Saturday, February 18, 2012

Temporality and Imagination


Though I have not had time to post regularly, I do with to comment on the ongoing discussion at Archive Fire, Knowledge Ecology, and Footnotes to Plato.

I argue that imagination is an emergent feature of nature whose principle root is the temporality of nature.  Human imagination dilates the present moment and manipulates its temporality, i.e., manipulates the inter-relations of present, past, and future.  Human imagination’s primary function is the projection of the anticipated consequences of an action, i.e., the meaning of an action by definition (cf. Peirce), and thus imagination allows us to make the anticipated future part of the present.  To the extent that we may anticipate the consequences of our transactions with the world, we may render it comprehensible.

I am arguing for a kind of naturalism, but not scietnfic or reductive naturalism.  E.g., I hold that imagination is an extension of and continuous with the basic anticipation of any homeostatic organism, though it is not reducible to it.  I may explain this in more detail, but let me say that a reader without familiar with the process metaphysics and emergent naturalism supporting this view cannot take my words at face value, as they will likely misjudge the implied arguments.  I can supply a short annotated bibliography upon request in addition to my own work.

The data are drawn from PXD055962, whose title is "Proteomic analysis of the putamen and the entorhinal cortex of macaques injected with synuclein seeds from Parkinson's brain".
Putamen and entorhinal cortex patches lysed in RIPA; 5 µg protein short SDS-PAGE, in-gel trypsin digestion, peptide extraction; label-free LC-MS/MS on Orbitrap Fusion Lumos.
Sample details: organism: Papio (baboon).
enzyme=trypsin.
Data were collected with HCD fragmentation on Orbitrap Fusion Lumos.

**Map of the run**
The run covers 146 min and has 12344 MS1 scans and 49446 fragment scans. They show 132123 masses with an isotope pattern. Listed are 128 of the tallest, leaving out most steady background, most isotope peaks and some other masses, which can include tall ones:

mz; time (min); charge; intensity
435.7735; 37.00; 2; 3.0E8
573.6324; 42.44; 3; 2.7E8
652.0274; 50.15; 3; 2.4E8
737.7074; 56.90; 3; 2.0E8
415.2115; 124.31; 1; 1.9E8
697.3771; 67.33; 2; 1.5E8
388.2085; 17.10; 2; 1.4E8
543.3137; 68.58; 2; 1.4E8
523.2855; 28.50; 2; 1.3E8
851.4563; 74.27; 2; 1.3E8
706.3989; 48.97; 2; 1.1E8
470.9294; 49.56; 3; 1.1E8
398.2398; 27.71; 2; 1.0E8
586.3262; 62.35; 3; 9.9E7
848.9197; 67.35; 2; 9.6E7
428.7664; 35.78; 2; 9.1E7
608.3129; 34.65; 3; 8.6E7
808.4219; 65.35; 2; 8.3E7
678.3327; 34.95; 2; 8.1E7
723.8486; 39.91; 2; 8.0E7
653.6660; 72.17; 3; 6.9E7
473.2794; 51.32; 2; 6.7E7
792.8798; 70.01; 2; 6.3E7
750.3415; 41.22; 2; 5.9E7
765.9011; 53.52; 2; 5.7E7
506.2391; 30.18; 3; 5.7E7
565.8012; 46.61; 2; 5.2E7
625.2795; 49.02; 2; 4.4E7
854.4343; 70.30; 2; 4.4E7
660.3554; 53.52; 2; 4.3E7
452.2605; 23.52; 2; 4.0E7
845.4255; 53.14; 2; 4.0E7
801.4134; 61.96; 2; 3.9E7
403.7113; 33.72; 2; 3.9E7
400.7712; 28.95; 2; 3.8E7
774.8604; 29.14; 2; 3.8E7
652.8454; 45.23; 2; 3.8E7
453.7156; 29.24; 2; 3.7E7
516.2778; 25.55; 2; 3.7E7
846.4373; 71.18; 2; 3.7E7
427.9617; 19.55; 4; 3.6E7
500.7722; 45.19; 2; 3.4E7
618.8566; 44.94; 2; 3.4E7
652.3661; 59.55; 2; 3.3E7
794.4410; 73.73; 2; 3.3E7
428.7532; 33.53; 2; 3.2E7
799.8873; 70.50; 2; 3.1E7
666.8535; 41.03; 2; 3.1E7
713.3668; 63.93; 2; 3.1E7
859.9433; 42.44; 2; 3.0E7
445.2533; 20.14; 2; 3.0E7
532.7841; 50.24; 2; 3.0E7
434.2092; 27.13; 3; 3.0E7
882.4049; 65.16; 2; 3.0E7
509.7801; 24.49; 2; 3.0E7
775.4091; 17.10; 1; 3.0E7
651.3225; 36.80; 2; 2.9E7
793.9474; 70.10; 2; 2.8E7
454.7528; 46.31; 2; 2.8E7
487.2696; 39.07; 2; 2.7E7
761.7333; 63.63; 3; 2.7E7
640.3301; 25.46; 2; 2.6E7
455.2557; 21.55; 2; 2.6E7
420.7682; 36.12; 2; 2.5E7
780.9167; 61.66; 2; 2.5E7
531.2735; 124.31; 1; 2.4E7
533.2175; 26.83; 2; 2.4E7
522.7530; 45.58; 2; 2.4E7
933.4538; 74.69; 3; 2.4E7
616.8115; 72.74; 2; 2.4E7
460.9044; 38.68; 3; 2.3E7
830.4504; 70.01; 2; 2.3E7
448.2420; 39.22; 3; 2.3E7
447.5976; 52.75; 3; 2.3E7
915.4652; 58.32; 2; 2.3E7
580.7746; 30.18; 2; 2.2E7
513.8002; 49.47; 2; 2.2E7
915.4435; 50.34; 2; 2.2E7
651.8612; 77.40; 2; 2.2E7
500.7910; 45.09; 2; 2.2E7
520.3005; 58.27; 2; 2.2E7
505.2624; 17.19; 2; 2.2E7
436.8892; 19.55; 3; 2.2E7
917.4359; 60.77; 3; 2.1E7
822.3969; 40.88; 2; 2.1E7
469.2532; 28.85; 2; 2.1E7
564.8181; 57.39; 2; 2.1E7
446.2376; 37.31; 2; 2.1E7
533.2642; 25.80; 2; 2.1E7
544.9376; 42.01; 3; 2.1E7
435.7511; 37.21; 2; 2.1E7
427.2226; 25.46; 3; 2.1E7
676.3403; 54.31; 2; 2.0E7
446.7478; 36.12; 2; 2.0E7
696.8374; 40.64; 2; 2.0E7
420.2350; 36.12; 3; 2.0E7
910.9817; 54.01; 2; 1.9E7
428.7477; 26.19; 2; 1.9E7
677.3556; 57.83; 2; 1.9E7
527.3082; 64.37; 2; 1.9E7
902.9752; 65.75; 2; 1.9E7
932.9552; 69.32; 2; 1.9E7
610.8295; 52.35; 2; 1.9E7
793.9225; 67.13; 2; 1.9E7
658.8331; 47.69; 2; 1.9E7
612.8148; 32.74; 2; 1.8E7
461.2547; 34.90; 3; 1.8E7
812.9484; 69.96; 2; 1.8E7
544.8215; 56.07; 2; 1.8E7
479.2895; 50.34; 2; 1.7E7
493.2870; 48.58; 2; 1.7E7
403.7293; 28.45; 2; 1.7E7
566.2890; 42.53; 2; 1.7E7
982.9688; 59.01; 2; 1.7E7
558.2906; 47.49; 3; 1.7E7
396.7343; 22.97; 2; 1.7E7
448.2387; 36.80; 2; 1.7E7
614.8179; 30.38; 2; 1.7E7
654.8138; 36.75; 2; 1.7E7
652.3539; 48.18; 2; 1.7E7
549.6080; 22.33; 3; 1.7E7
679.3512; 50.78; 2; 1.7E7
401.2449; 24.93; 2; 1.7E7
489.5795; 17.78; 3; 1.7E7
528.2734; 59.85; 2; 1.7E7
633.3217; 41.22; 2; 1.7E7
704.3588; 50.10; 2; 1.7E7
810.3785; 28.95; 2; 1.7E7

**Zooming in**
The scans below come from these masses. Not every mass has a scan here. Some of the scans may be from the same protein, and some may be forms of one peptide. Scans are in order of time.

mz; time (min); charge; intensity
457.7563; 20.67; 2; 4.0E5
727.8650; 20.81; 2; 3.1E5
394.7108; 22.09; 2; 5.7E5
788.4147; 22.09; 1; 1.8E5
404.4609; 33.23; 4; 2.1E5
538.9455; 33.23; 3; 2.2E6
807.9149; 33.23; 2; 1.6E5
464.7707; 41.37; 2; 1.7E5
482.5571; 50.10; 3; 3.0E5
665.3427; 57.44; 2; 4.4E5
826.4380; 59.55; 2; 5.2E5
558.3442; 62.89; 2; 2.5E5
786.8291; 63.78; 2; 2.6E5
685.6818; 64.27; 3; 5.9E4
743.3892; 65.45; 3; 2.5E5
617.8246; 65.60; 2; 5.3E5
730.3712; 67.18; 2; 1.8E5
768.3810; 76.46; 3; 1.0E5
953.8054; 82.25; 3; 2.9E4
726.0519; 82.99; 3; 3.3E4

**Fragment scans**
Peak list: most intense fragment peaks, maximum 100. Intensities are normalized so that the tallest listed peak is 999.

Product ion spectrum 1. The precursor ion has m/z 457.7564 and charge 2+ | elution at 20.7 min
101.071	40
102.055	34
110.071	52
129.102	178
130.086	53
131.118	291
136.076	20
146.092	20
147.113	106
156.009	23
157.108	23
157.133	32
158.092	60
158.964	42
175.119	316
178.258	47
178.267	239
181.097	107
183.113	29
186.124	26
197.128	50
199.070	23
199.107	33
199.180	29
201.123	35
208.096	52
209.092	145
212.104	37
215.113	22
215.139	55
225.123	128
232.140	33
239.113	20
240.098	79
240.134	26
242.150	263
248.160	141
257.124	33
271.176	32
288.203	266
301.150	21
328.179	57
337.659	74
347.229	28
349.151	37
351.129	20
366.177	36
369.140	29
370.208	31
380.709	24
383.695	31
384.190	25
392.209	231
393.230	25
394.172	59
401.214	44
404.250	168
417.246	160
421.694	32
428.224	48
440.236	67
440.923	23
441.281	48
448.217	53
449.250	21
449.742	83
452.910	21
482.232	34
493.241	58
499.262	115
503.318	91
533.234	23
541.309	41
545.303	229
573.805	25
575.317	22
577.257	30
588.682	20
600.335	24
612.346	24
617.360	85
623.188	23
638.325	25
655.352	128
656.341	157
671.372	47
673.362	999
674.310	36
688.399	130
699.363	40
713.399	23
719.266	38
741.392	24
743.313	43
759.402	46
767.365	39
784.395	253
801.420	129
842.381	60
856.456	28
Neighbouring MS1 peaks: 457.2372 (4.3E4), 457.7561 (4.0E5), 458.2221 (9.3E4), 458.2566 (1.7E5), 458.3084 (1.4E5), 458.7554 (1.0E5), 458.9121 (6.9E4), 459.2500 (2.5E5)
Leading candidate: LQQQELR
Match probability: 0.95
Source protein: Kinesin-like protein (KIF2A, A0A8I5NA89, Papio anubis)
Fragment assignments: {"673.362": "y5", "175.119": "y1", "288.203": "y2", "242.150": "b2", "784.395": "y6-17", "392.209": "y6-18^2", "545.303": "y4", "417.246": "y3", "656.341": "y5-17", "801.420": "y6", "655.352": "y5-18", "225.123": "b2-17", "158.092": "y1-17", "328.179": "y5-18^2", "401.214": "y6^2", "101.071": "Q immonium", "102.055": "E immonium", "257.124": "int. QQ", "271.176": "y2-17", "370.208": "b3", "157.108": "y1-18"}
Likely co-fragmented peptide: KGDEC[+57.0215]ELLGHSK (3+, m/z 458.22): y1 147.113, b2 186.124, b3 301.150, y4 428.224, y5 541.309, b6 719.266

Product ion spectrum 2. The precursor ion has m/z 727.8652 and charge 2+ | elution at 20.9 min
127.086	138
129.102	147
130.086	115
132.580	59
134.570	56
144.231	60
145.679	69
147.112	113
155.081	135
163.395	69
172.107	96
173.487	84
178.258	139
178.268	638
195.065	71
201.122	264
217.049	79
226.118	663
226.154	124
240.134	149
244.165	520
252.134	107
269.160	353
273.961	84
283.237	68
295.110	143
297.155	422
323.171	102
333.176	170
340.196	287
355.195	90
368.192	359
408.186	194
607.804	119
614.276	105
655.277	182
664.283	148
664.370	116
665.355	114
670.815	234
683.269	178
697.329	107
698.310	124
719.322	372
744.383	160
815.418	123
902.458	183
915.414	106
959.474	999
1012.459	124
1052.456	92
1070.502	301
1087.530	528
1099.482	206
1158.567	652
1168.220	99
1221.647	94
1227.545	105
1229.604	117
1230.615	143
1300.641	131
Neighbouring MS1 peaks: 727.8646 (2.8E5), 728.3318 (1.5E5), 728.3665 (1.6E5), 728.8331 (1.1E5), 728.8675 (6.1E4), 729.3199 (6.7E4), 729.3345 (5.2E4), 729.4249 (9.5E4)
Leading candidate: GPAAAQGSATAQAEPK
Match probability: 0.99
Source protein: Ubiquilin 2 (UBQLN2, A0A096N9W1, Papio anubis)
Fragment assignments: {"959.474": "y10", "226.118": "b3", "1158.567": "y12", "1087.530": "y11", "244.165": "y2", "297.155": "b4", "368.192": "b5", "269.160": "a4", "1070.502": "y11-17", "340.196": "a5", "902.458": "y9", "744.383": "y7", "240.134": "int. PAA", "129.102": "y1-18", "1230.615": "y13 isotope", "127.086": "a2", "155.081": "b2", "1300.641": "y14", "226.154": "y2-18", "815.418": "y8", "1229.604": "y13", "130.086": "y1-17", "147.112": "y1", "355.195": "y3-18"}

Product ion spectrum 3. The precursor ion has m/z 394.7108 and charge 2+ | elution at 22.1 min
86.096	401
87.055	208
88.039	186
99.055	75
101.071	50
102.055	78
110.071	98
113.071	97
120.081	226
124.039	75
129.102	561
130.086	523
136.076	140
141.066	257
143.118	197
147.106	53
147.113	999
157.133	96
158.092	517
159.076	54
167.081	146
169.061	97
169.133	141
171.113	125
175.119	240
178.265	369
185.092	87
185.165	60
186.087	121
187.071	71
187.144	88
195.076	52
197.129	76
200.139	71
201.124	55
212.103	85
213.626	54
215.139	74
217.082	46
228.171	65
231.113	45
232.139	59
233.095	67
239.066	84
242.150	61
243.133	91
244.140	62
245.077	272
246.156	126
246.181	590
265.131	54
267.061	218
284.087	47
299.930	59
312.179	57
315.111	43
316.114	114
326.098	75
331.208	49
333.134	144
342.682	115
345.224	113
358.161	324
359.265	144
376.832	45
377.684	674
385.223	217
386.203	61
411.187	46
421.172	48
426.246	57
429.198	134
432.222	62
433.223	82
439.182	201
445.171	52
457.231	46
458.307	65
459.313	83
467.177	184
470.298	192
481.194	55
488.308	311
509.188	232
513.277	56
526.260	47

Some technical points about the above.  Yes, I take phenomenological temporality to be continuous with natural temporality, which is a major deviation from the Husserlian tradition of phenomenology.  Screw Kant and his insistence that time is the inner form of representation; we can do without that presumed dualism of body and mind.  The utter lack of the concept of continuity is part of the Americanist rejection of many post-Kantian philosophies, especially in metaphysics and phenomenology.  This is also part of my own hesitance to accept object-oriented ontology insomuch as it rejects continuity.  (This seems to vary depending on which OOO-thinker we are talking about.)

1 comment:

  1. Yes, "homeostatic" can be translated into "autopoetic" terms.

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